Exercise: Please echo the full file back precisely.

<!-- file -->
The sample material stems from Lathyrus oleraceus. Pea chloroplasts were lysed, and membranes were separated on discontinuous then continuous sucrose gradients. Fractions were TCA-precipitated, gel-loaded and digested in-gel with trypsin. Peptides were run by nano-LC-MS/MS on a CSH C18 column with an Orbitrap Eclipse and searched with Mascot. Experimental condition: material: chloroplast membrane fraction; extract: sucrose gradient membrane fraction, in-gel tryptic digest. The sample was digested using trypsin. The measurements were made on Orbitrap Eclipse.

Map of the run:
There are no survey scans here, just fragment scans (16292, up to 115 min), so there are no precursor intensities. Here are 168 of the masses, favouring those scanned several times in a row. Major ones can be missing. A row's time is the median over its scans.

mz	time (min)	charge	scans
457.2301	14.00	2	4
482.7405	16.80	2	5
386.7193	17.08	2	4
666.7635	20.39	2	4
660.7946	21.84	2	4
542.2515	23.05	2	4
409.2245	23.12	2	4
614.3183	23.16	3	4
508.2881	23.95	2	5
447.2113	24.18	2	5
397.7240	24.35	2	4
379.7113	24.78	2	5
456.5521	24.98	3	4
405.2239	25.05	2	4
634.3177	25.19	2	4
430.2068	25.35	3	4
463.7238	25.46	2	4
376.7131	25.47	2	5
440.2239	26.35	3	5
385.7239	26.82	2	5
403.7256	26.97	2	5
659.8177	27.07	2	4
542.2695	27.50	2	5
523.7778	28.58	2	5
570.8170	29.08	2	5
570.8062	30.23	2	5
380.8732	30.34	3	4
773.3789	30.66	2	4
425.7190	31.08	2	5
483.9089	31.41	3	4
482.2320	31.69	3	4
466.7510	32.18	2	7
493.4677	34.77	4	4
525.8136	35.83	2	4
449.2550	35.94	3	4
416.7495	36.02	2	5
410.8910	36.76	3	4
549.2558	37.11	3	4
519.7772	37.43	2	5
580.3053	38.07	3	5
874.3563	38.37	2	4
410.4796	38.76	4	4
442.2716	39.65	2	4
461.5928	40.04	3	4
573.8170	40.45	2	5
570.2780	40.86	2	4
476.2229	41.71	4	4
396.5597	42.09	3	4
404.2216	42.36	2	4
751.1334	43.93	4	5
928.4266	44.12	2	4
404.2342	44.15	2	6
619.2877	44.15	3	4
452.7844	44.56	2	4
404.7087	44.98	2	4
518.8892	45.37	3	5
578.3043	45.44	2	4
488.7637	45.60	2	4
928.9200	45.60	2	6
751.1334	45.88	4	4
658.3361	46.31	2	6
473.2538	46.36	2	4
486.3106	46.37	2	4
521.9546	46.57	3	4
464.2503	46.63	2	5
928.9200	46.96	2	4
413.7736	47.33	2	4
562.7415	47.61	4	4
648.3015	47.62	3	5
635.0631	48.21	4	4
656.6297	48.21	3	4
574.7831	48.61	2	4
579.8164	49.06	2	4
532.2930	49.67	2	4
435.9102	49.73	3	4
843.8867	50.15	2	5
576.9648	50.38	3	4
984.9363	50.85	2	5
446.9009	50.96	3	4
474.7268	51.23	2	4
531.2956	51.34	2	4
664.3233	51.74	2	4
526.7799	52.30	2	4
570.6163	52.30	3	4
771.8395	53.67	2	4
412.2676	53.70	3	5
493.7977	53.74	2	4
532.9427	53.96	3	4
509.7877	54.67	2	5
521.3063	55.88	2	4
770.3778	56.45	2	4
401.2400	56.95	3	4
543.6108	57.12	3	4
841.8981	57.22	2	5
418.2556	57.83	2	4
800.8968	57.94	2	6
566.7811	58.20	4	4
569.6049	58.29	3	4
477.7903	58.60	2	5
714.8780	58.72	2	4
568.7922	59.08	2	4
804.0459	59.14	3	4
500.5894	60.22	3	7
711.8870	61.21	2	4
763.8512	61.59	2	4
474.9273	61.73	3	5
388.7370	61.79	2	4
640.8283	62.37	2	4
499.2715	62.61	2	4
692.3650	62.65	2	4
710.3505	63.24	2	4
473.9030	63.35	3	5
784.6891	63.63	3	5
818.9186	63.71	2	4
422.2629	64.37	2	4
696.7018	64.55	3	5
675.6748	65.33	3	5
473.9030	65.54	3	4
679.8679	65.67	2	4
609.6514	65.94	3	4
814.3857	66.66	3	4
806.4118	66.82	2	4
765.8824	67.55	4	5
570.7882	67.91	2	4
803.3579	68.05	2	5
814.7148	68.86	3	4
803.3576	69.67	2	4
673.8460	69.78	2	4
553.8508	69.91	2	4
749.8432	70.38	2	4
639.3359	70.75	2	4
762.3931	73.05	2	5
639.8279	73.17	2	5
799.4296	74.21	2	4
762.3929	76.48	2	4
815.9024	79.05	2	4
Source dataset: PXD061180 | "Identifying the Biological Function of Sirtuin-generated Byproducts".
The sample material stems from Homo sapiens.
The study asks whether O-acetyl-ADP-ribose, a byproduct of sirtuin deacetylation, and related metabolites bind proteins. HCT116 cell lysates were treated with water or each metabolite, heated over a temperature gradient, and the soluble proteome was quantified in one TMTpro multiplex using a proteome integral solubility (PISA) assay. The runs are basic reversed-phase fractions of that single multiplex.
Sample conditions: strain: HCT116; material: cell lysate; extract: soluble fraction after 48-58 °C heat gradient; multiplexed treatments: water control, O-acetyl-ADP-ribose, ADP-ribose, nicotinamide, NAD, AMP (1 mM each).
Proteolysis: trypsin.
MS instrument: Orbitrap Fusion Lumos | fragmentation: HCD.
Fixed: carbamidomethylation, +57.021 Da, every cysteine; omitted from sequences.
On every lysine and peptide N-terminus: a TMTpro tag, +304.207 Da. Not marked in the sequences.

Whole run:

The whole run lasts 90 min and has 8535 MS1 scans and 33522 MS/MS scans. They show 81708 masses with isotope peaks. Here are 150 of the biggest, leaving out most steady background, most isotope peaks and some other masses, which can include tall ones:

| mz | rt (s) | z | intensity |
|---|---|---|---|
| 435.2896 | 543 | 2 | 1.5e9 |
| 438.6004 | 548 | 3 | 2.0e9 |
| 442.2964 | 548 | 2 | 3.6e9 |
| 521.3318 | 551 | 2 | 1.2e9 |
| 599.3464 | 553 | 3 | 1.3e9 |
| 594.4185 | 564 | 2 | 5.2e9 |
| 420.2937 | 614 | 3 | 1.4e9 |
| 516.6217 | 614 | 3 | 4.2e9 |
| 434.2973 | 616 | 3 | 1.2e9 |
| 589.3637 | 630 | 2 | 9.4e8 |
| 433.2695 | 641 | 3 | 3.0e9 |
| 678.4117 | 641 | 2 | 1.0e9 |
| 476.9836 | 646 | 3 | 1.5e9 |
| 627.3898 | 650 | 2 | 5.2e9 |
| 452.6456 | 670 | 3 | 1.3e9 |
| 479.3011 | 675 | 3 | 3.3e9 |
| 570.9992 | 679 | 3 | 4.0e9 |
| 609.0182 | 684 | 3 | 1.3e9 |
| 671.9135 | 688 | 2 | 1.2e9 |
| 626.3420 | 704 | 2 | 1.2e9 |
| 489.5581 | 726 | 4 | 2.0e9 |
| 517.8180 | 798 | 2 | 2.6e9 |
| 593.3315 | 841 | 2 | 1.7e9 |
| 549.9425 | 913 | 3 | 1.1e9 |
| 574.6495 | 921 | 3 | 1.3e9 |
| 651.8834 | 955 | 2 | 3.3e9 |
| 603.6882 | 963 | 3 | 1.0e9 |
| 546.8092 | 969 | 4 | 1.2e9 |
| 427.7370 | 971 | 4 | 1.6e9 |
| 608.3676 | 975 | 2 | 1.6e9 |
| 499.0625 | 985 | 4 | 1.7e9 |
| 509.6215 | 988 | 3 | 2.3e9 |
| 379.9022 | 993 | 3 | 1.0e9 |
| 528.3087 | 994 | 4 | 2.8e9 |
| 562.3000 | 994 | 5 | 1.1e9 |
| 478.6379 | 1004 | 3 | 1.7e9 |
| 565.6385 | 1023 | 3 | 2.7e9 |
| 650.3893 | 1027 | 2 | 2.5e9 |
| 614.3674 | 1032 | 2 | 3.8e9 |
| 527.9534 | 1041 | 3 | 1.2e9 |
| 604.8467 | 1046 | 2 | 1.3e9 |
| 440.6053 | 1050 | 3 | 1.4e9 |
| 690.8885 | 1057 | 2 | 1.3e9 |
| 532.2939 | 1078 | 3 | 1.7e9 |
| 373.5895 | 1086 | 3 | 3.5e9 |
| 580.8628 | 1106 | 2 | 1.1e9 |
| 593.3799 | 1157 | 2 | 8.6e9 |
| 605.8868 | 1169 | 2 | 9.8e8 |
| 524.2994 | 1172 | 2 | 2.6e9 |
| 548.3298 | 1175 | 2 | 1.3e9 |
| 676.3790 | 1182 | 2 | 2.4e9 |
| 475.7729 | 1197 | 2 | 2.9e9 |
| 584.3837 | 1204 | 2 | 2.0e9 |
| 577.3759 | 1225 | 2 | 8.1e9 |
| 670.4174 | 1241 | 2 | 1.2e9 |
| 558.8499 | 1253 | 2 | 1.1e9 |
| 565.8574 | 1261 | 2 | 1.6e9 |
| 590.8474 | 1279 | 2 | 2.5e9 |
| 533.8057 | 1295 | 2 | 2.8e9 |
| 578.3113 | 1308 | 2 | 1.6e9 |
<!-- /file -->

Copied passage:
The sample material stems from Lathyrus oleraceus. Pea chloroplasts were lysed, and membranes were separated on discontinuous then continuous sucrose gradients. Fractions were TCA-precipitated, gel-loaded and digested in-gel with trypsin. Peptides were run by nano-LC-MS/MS on a CSH C18 column with an Orbitrap Eclipse and searched with Mascot. Experimental condition: material: chloroplast membrane fraction; extract: sucrose gradient membrane fraction, in-gel tryptic digest. The sample was digested using trypsin. The measurements were made on Orbitrap Eclipse.

Map of the run:
There are no survey scans here, just fragment scans (16292, up to 115 min), so there are no precursor intensities. Here are 168 of the masses, favouring those scanned several times in a row. Major ones can be missing. A row's time is the median over its scans.

mz	time (min)	charge	scans
457.2301	14.00	2	4
482.7405	16.80	2	5
386.7193	17.08	2	4
666.7635	20.39	2	4
660.7946	21.84	2	4
542.2515	23.05	2	4
409.2245	23.12	2	4
614.3183	23.16	3	4
508.2881	23.95	2	5
447.2113	24.18	2	5
397.7240	24.35	2	4
379.7113	24.78	2	5
456.5521	24.98	3	4
405.2239	25.05	2	4
634.3177	25.19	2	4
430.2068	25.35	3	4
463.7238	25.46	2	4
376.7131	25.47	2	5
440.2239	26.35	3	5
385.7239	26.82	2	5
403.7256	26.97	2	5
659.8177	27.07	2	4
542.2695	27.50	2	5
523.7778	28.58	2	5
570.8170	29.08	2	5
570.8062	30.23	2	5
380.8732	30.34	3	4
773.3789	30.66	2	4
425.7190	31.08	2	5
483.9089	31.41	3	4
482.2320	31.69	3	4
466.7510	32.18	2	7
493.4677	34.77	4	4
525.8136	35.83	2	4
449.2550	35.94	3	4
416.7495	36.02	2	5
410.8910	36.76	3	4
549.2558	37.11	3	4
519.7772	37.43	2	5
580.3053	38.07	3	5
874.3563	38.37	2	4
410.4796	38.76	4	4
442.2716	39.65	2	4
461.5928	40.04	3	4
573.8170	40.45	2	5
570.2780	40.86	2	4
476.2229	41.71	4	4
396.5597	42.09	3	4
404.2216	42.36	2	4
751.1334	43.93	4	5
928.4266	44.12	2	4
404.2342	44.15	2	6
619.2877	44.15	3	4
452.7844	44.56	2	4
404.7087	44.98	2	4
518.8892	45.37	3	5
578.3043	45.44	2	4
488.7637	45.60	2	4
928.9200	45.60	2	6
751.1334	45.88	4	4
658.3361	46.31	2	6
473.2538	46.36	2	4
486.3106	46.37	2	4
521.9546	46.57	3	4
464.2503	46.63	2	5
928.9200	46.96	2	4
413.7736	47.33	2	4
562.7415	47.61	4	4
648.3015	47.62	3	5
635.0631	48.21	4	4
656.6297	48.21	3	4
574.7831	48.61	2	4
579.8164	49.06	2	4
532.2930	49.67	2	4
435.9102	49.73	3	4
843.8867	50.15	2	5
576.9648	50.38	3	4
984.9363	50.85	2	5
446.9009	50.96	3	4
474.7268	51.23	2	4
531.2956	51.34	2	4
664.3233	51.74	2	4
526.7799	52.30	2	4
570.6163	52.30	3	4
771.8395	53.67	2	4
412.2676	53.70	3	5
493.7977	53.74	2	4
532.9427	53.96	3	4
509.7877	54.67	2	5
521.3063	55.88	2	4
770.3778	56.45	2	4
401.2400	56.95	3	4
543.6108	57.12	3	4
841.8981	57.22	2	5
418.2556	57.83	2	4
800.8968	57.94	2	6
566.7811	58.20	4	4
569.6049	58.29	3	4
477.7903	58.60	2	5
714.8780	58.72	2	4
568.7922	59.08	2	4
804.0459	59.14	3	4
500.5894	60.22	3	7
711.8870	61.21	2	4
763.8512	61.59	2	4
474.9273	61.73	3	5
388.7370	61.79	2	4
640.8283	62.37	2	4
499.2715	62.61	2	4
692.3650	62.65	2	4
710.3505	63.24	2	4
473.9030	63.35	3	5
784.6891	63.63	3	5
818.9186	63.71	2	4
422.2629	64.37	2	4
696.7018	64.55	3	5
675.6748	65.33	3	5
473.9030	65.54	3	4
679.8679	65.67	2	4
609.6514	65.94	3	4
814.3857	66.66	3	4
806.4118	66.82	2	4
765.8824	67.55	4	5
570.7882	67.91	2	4
803.3579	68.05	2	5
814.7148	68.86	3	4
803.3576	69.67	2	4
673.8460	69.78	2	4
553.8508	69.91	2	4
749.8432	70.38	2	4
639.3359	70.75	2	4
762.3931	73.05	2	5
639.8279	73.17	2	5
799.4296	74.21	2	4
762.3929	76.48	2	4
815.9024	79.05	2	4
Source dataset: PXD061180 | "Identifying the Biological Function of Sirtuin-generated Byproducts".
The sample material stems from Homo sapiens.
The study asks whether O-acetyl-ADP-ribose, a byproduct of sirtuin deacetylation, and related metabolites bind proteins. HCT116 cell lysates were treated with water or each metabolite, heated over a temperature gradient, and the soluble proteome was quantified in one TMTpro multiplex using a proteome integral solubility (PISA) assay. The runs are basic reversed-phase fractions of that single multiplex.
Sample conditions: strain: HCT116; material: cell lysate; extract: soluble fraction after 48-58 °C heat gradient; multiplexed treatments: water control, O-acetyl-ADP-ribose, ADP-ribose, nicotinamide, NAD, AMP (1 mM each).
Proteolysis: trypsin.
MS instrument: Orbitrap Fusion Lumos | fragmentation: HCD.
Fixed: carbamidomethylation, +57.021 Da, every cysteine; omitted from sequences.
On every lysine and peptide N-terminus: a TMTpro tag, +304.207 Da. Not marked in the sequences.

Whole run:

The whole run lasts 90 min and has 8535 MS1 scans and 33522 MS/MS scans. They show 81708 masses with isotope peaks. Here are 150 of the biggest, leaving out most steady background, most isotope peaks and some other masses, which can include tall ones:

| mz | rt (s) | z | intensity |
|---|---|---|---|
| 435.2896 | 543 | 2 | 1.5e9 |
| 438.6004 | 548 | 3 | 2.0e9 |
| 442.2964 | 548 | 2 | 3.6e9 |
| 521.3318 | 551 | 2 | 1.2e9 |
| 599.3464 | 553 | 3 | 1.3e9 |
| 594.4185 | 564 | 2 | 5.2e9 |
| 420.2937 | 614 | 3 | 1.4e9 |
| 516.6217 | 614 | 3 | 4.2e9 |
| 434.2973 | 616 | 3 | 1.2e9 |
| 589.3637 | 630 | 2 | 9.4e8 |
| 433.2695 | 641 | 3 | 3.0e9 |
| 678.4117 | 641 | 2 | 1.0e9 |
| 476.9836 | 646 | 3 | 1.5e9 |
| 627.3898 | 650 | 2 | 5.2e9 |
| 452.6456 | 670 | 3 | 1.3e9 |
| 479.3011 | 675 | 3 | 3.3e9 |
| 570.9992 | 679 | 3 | 4.0e9 |
| 609.0182 | 684 | 3 | 1.3e9 |
| 671.9135 | 688 | 2 | 1.2e9 |
| 626.3420 | 704 | 2 | 1.2e9 |
| 489.5581 | 726 | 4 | 2.0e9 |
| 517.8180 | 798 | 2 | 2.6e9 |
| 593.3315 | 841 | 2 | 1.7e9 |
| 549.9425 | 913 | 3 | 1.1e9 |
| 574.6495 | 921 | 3 | 1.3e9 |
| 651.8834 | 955 | 2 | 3.3e9 |
| 603.6882 | 963 | 3 | 1.0e9 |
| 546.8092 | 969 | 4 | 1.2e9 |
| 427.7370 | 971 | 4 | 1.6e9 |
| 608.3676 | 975 | 2 | 1.6e9 |
| 499.0625 | 985 | 4 | 1.7e9 |
| 509.6215 | 988 | 3 | 2.3e9 |
| 379.9022 | 993 | 3 | 1.0e9 |
| 528.3087 | 994 | 4 | 2.8e9 |
| 562.3000 | 994 | 5 | 1.1e9 |
| 478.6379 | 1004 | 3 | 1.7e9 |
| 565.6385 | 1023 | 3 | 2.7e9 |
| 650.3893 | 1027 | 2 | 2.5e9 |
| 614.3674 | 1032 | 2 | 3.8e9 |
| 527.9534 | 1041 | 3 | 1.2e9 |
| 604.8467 | 1046 | 2 | 1.3e9 |
| 440.6053 | 1050 | 3 | 1.4e9 |
| 690.8885 | 1057 | 2 | 1.3e9 |
| 532.2939 | 1078 | 3 | 1.7e9 |
| 373.5895 | 1086 | 3 | 3.5e9 |
| 580.8628 | 1106 | 2 | 1.1e9 |
| 593.3799 | 1157 | 2 | 8.6e9 |
| 605.8868 | 1169 | 2 | 9.8e8 |
| 524.2994 | 1172 | 2 | 2.6e9 |
| 548.3298 | 1175 | 2 | 1.3e9 |
| 676.3790 | 1182 | 2 | 2.4e9 |
| 475.7729 | 1197 | 2 | 2.9e9 |
| 584.3837 | 1204 | 2 | 2.0e9 |
| 577.3759 | 1225 | 2 | 8.1e9 |
| 670.4174 | 1241 | 2 | 1.2e9 |
| 558.8499 | 1253 | 2 | 1.1e9 |
| 565.8574 | 1261 | 2 | 1.6e9 |
| 590.8474 | 1279 | 2 | 2.5e9 |
| 533.8057 | 1295 | 2 | 2.8e9 |
| 578.3113 | 1308 | 2 | 1.6e9 |